## Fourier Analysis and Number theory I: The self-dual function e^{-\pi x^2}

During a lecture at UCLA, Serge Lang asked what is the most important function in mathematics. This question is quite personal and every person certainly has his own opinion. In fact, a professor spoke out loud that the constant function is the most important function.

Serge Lang suggested ${f(x) = e^{-\pi x^2}}$. The function is self-dual (i.e. its Fourier transform is itself, see below) and the property is essential to the functional equation of the Riemann zeta function.

For ${f \in L^1({\mathbb R})}$, the Fourier transformof ${f}$ is a function ${\hat{f}}$ on ${{\mathbb R}}$ defined by

$\displaystyle \widehat{f}(t) = \int_{{\mathbb R}} f(x)e^{-2\pi i x t} dx.$

Since ${f \in L^1({\mathbb R})}$, the above integral is absolutely convergent.

Theorem 1 The function ${f(x) = e^{-\pi x^2}}$ is self-dual, i.e., ${\hat{f}(t) = f(t)}$.

Proof 1.We will use Cauchy’s theorem from the theory of complex analysis. For another proof without the theory of complex analysis, see proof 2 below.

$\displaystyle \widehat{f}(t) = \int_{-\infty}^\infty e^{-\pi x^2-2\pi i x t} dx = \int_{-\infty}^\infty e^{-\pi (x+i t)^2} e^{-\pi t^2} dx = e^{-\pi t^2} \int_{\Im z= t} e^{-\pi z^2} dz.$

We will show that the integral on the right hand side is ${1}$ and completes the proof. Let ${\Gamma_T}$ be the contour of the rectangle with vertices ${-T}$, ${T}$, ${T+it}$, ${-T+it}$. By Cauchy’s theorem

$\displaystyle 0 = \int_{\Gamma_T} e^{-\pi z^2} dz$

$\displaystyle =\int_{-T}^T e^{-\pi x^2} dx + \int_0^t e^{-\pi (T+yi)^2} i dy - \int_{-T}^T e^{-\pi (x+it)^2} dx - \int_0^t e^{-\pi (-T+iy)^2} idy.$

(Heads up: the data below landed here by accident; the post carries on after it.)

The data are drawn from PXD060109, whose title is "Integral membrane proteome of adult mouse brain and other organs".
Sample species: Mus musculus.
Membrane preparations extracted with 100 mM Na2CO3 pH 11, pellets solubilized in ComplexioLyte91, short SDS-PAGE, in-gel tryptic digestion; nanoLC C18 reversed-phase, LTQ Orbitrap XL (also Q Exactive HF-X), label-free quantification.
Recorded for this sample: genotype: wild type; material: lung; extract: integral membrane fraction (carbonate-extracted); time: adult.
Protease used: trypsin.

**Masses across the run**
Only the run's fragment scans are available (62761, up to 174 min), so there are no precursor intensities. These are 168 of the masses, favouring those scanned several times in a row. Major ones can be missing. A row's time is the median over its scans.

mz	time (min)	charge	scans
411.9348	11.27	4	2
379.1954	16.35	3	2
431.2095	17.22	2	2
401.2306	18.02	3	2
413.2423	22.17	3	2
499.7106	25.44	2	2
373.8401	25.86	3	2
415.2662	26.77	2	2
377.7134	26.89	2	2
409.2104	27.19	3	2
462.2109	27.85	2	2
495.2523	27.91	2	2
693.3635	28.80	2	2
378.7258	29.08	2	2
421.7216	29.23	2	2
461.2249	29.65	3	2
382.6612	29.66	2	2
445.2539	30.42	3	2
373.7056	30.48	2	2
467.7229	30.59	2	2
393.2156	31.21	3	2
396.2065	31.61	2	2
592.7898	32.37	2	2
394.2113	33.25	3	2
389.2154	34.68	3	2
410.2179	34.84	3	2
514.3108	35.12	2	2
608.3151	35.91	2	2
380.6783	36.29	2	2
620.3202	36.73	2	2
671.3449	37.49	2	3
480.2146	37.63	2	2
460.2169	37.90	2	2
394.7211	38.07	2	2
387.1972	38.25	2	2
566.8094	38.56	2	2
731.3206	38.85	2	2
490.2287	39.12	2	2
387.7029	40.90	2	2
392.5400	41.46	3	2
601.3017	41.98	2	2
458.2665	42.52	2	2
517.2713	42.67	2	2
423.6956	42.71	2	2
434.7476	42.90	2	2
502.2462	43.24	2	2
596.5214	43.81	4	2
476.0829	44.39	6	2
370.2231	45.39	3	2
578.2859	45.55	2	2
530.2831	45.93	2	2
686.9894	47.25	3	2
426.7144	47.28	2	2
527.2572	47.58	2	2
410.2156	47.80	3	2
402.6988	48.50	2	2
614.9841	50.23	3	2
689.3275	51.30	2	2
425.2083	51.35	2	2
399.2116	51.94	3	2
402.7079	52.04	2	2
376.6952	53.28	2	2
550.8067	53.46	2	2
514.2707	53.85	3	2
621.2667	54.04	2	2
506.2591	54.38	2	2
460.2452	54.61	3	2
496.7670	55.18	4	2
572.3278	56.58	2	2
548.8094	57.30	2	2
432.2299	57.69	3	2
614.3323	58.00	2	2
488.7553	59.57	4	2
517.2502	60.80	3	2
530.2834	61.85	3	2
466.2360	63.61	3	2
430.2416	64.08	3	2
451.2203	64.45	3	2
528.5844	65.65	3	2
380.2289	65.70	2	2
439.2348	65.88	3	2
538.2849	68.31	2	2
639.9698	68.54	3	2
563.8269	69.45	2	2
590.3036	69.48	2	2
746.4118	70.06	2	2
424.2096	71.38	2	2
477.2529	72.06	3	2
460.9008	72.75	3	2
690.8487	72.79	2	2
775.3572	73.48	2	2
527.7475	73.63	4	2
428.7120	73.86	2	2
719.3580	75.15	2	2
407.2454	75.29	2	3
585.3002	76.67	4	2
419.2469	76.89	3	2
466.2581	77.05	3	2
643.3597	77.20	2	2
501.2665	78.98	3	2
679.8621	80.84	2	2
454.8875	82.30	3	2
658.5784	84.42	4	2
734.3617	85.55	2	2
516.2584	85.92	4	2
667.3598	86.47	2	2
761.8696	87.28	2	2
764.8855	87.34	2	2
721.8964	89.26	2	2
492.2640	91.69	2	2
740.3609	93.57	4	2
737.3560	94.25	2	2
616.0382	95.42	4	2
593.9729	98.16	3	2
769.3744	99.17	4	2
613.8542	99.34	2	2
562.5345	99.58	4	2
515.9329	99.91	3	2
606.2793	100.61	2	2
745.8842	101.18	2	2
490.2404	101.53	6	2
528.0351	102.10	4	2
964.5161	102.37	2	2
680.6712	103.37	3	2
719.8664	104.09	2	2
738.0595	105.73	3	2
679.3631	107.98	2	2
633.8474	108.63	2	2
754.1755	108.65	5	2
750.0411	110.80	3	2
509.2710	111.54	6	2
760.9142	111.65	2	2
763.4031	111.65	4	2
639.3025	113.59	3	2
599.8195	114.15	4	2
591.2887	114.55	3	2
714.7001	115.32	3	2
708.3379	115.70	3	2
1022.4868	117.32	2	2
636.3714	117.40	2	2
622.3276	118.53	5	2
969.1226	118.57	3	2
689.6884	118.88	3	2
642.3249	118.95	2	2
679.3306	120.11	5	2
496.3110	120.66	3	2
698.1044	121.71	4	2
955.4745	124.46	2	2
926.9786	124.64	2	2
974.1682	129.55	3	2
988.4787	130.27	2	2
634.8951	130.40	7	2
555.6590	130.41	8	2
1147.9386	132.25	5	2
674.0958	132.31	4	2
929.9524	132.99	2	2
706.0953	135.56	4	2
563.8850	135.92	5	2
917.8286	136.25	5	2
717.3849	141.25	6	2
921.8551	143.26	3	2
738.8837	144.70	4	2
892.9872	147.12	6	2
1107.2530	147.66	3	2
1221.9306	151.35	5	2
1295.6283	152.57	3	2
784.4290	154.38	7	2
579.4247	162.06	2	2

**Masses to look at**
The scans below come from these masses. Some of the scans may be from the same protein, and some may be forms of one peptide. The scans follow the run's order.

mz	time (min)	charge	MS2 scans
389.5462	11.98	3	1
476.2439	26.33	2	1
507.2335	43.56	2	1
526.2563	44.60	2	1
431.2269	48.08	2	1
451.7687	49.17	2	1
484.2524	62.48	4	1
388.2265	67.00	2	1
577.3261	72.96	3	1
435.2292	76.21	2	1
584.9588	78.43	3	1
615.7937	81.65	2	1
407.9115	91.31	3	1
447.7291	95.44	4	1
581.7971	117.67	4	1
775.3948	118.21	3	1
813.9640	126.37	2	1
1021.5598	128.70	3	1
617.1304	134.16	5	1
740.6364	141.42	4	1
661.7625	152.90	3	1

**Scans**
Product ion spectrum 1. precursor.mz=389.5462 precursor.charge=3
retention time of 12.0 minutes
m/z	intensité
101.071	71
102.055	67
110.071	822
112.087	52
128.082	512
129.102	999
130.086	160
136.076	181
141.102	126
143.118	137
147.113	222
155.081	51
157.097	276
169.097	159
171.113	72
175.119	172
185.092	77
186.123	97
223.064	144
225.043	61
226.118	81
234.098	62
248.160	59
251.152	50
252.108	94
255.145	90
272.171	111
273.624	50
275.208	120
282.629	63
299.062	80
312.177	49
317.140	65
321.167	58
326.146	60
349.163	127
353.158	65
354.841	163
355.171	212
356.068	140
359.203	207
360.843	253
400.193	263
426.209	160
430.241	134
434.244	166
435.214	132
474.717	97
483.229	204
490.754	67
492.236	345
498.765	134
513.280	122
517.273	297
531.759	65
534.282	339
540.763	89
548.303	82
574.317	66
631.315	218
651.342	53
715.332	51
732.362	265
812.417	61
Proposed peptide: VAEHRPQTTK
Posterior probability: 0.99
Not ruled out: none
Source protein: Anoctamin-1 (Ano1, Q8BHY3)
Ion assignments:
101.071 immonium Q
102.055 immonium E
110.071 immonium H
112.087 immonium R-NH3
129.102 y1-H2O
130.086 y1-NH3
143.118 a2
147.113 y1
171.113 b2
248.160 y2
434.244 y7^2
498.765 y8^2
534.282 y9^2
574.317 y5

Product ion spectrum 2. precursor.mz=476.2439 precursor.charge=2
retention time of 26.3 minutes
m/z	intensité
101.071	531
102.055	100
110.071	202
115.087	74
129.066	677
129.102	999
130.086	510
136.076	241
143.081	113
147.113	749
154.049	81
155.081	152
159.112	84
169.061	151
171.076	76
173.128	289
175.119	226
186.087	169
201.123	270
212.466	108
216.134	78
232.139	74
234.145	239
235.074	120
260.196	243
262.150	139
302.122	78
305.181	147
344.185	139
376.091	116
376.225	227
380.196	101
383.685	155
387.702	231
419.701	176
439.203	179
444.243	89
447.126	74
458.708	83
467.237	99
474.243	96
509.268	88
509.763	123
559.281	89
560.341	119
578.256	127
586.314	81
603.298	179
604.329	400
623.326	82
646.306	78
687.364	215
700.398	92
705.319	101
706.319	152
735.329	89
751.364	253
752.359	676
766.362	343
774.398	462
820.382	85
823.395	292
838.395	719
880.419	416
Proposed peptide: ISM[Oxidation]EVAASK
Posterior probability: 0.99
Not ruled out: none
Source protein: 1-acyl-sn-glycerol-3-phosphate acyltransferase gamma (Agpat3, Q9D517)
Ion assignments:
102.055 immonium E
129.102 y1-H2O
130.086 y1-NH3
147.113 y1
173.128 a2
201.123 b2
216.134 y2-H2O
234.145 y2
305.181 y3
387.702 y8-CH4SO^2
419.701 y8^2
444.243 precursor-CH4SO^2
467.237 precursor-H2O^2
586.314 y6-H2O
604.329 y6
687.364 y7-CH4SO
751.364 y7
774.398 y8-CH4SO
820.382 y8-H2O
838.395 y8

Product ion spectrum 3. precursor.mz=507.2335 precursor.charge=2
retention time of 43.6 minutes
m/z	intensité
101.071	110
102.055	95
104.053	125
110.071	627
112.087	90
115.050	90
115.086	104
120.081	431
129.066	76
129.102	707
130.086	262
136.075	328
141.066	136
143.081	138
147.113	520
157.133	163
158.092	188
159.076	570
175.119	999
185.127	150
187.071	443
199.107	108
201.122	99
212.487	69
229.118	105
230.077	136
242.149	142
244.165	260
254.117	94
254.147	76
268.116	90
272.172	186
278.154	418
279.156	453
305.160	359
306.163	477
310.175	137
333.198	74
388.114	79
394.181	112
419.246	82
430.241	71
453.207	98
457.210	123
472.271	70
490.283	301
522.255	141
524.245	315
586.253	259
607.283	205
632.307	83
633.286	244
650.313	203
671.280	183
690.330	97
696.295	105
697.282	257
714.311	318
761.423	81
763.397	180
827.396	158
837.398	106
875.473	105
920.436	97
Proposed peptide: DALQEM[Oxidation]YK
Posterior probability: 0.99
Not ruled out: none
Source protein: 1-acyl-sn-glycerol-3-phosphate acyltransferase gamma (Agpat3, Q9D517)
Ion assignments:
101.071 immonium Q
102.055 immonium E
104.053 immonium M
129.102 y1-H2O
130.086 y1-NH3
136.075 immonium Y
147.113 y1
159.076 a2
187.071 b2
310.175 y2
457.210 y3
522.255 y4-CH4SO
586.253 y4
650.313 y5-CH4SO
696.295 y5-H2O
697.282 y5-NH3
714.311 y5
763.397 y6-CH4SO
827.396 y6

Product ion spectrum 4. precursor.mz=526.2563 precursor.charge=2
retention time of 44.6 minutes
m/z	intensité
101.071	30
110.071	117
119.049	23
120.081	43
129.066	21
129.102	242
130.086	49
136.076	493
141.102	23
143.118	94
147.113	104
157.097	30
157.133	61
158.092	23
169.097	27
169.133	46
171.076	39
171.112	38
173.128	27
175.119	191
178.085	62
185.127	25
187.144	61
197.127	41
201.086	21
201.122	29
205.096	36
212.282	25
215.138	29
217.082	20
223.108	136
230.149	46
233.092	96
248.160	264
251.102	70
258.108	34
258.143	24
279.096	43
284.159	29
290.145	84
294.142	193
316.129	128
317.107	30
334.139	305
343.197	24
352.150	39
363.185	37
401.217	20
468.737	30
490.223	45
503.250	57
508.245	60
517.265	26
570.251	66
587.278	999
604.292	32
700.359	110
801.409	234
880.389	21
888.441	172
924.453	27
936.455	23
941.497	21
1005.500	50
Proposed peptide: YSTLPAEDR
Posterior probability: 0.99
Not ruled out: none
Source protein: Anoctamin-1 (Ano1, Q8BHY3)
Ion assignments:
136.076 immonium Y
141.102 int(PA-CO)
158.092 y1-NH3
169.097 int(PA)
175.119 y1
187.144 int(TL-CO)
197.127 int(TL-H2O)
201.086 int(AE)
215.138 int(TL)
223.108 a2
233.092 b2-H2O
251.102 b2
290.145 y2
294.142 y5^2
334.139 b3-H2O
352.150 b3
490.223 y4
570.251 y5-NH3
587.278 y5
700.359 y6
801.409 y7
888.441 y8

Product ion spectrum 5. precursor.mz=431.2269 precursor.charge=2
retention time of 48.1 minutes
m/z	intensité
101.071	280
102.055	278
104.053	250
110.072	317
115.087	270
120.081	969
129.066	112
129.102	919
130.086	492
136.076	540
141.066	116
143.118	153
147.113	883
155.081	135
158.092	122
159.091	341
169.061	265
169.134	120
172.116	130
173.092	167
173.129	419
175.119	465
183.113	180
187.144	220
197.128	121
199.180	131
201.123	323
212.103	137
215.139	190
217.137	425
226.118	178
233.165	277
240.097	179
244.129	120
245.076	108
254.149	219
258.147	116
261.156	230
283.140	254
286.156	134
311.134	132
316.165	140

Let ${T\rightarrow \infty}$, the second term and the fourth term ${\rightarrow 0}$. Thus

$\displaystyle \int_{\Im z = t} e^{-\pi z^2} dz = \int_{{\mathbb R}} e^{-\pi x^2} dx = 1.$

The last equality is a standard application of double integration in polar coordinates. ${\square}$
Before we proceed to the second proof, we need the following lemma.

Lemma 2 Suppose ${f \in L^1}$.
(i)If ${f}$ has a continuous derivative and ${f' \in L^1({\mathbb R})}$, then

$\displaystyle \widehat{f'}(t) = 2\pi i t \widehat{f}(t).$

(ii) Let ${(Mf)(x) = xf(x)}$. Suppose ${(Mf)(x)}$ is integrable, then

$\displaystyle \widehat{Mf}(t) = -\frac 1{2\pi i} \frac{d}{dt} \widehat{f}(t).$

Proof. Suppose ${f' \in L^1({\mathbb R})}$

$\displaystyle \widehat{f'}(t) = \int_{-\infty}^\infty f'(x) e^{-2\pi i x t} dx$

$\displaystyle = \left. f(x) e^{-2\pi i x t} \right|_{-\infty}^{\infty} + 2 \pi i t \int_{-\infty}^\infty f(x) e^{-2\pi i x t} dx = 2 \pi i t \hat{f}(t).$

In the last step we use the fact that ${f \in L^1({\mathbb R})}$ and hence ${f(\pm \infty) = 0}$. This proves (i). Next Suppose ${xf(x)}$ is integrable. Then ${\frac{d}{dt} f(x) e^{-2\pi i x t} = -2\pi i x f(x) e^{-2\pi i x t}}$ is also integrable. Hence

$\displaystyle \frac{d}{dt} \widehat{f}(t) = \frac{d}{dt} \int_{\mathbb R} f(x) e^{-2\pi i x t} dx$

$\displaystyle = -2\pi i \int_{\mathbb R} x f(x) e^{-2\pi i x t} dx = -2\pi i \widehat{Mf}(t).$

Thus (ii) follows. ${\square}$

Proof 2. Let ${f(x) = e^{-\pi x^2}}$. Simple calculation shows that

$\displaystyle f'(x) + 2 \pi x f(x) = 0.$

Applying the Fourier transform to the above equation, by the above lemme we obtain

$\displaystyle 2 \pi i t \widehat{f}(t) + i \frac{d}{dt} \widehat{f}(t) = 0.$

Solving the ordinary differential equation, we obtain

$\displaystyle \widehat{f}(t) = C e^{-\pi t^2},$

where ${C}$ is a constant. To find ${C}$, we set ${t=0}$

$\displaystyle C = \widehat{f}(0) = \int_{{\mathbb R}} e^{-\pi x^2} dx = 1.$

${\square}$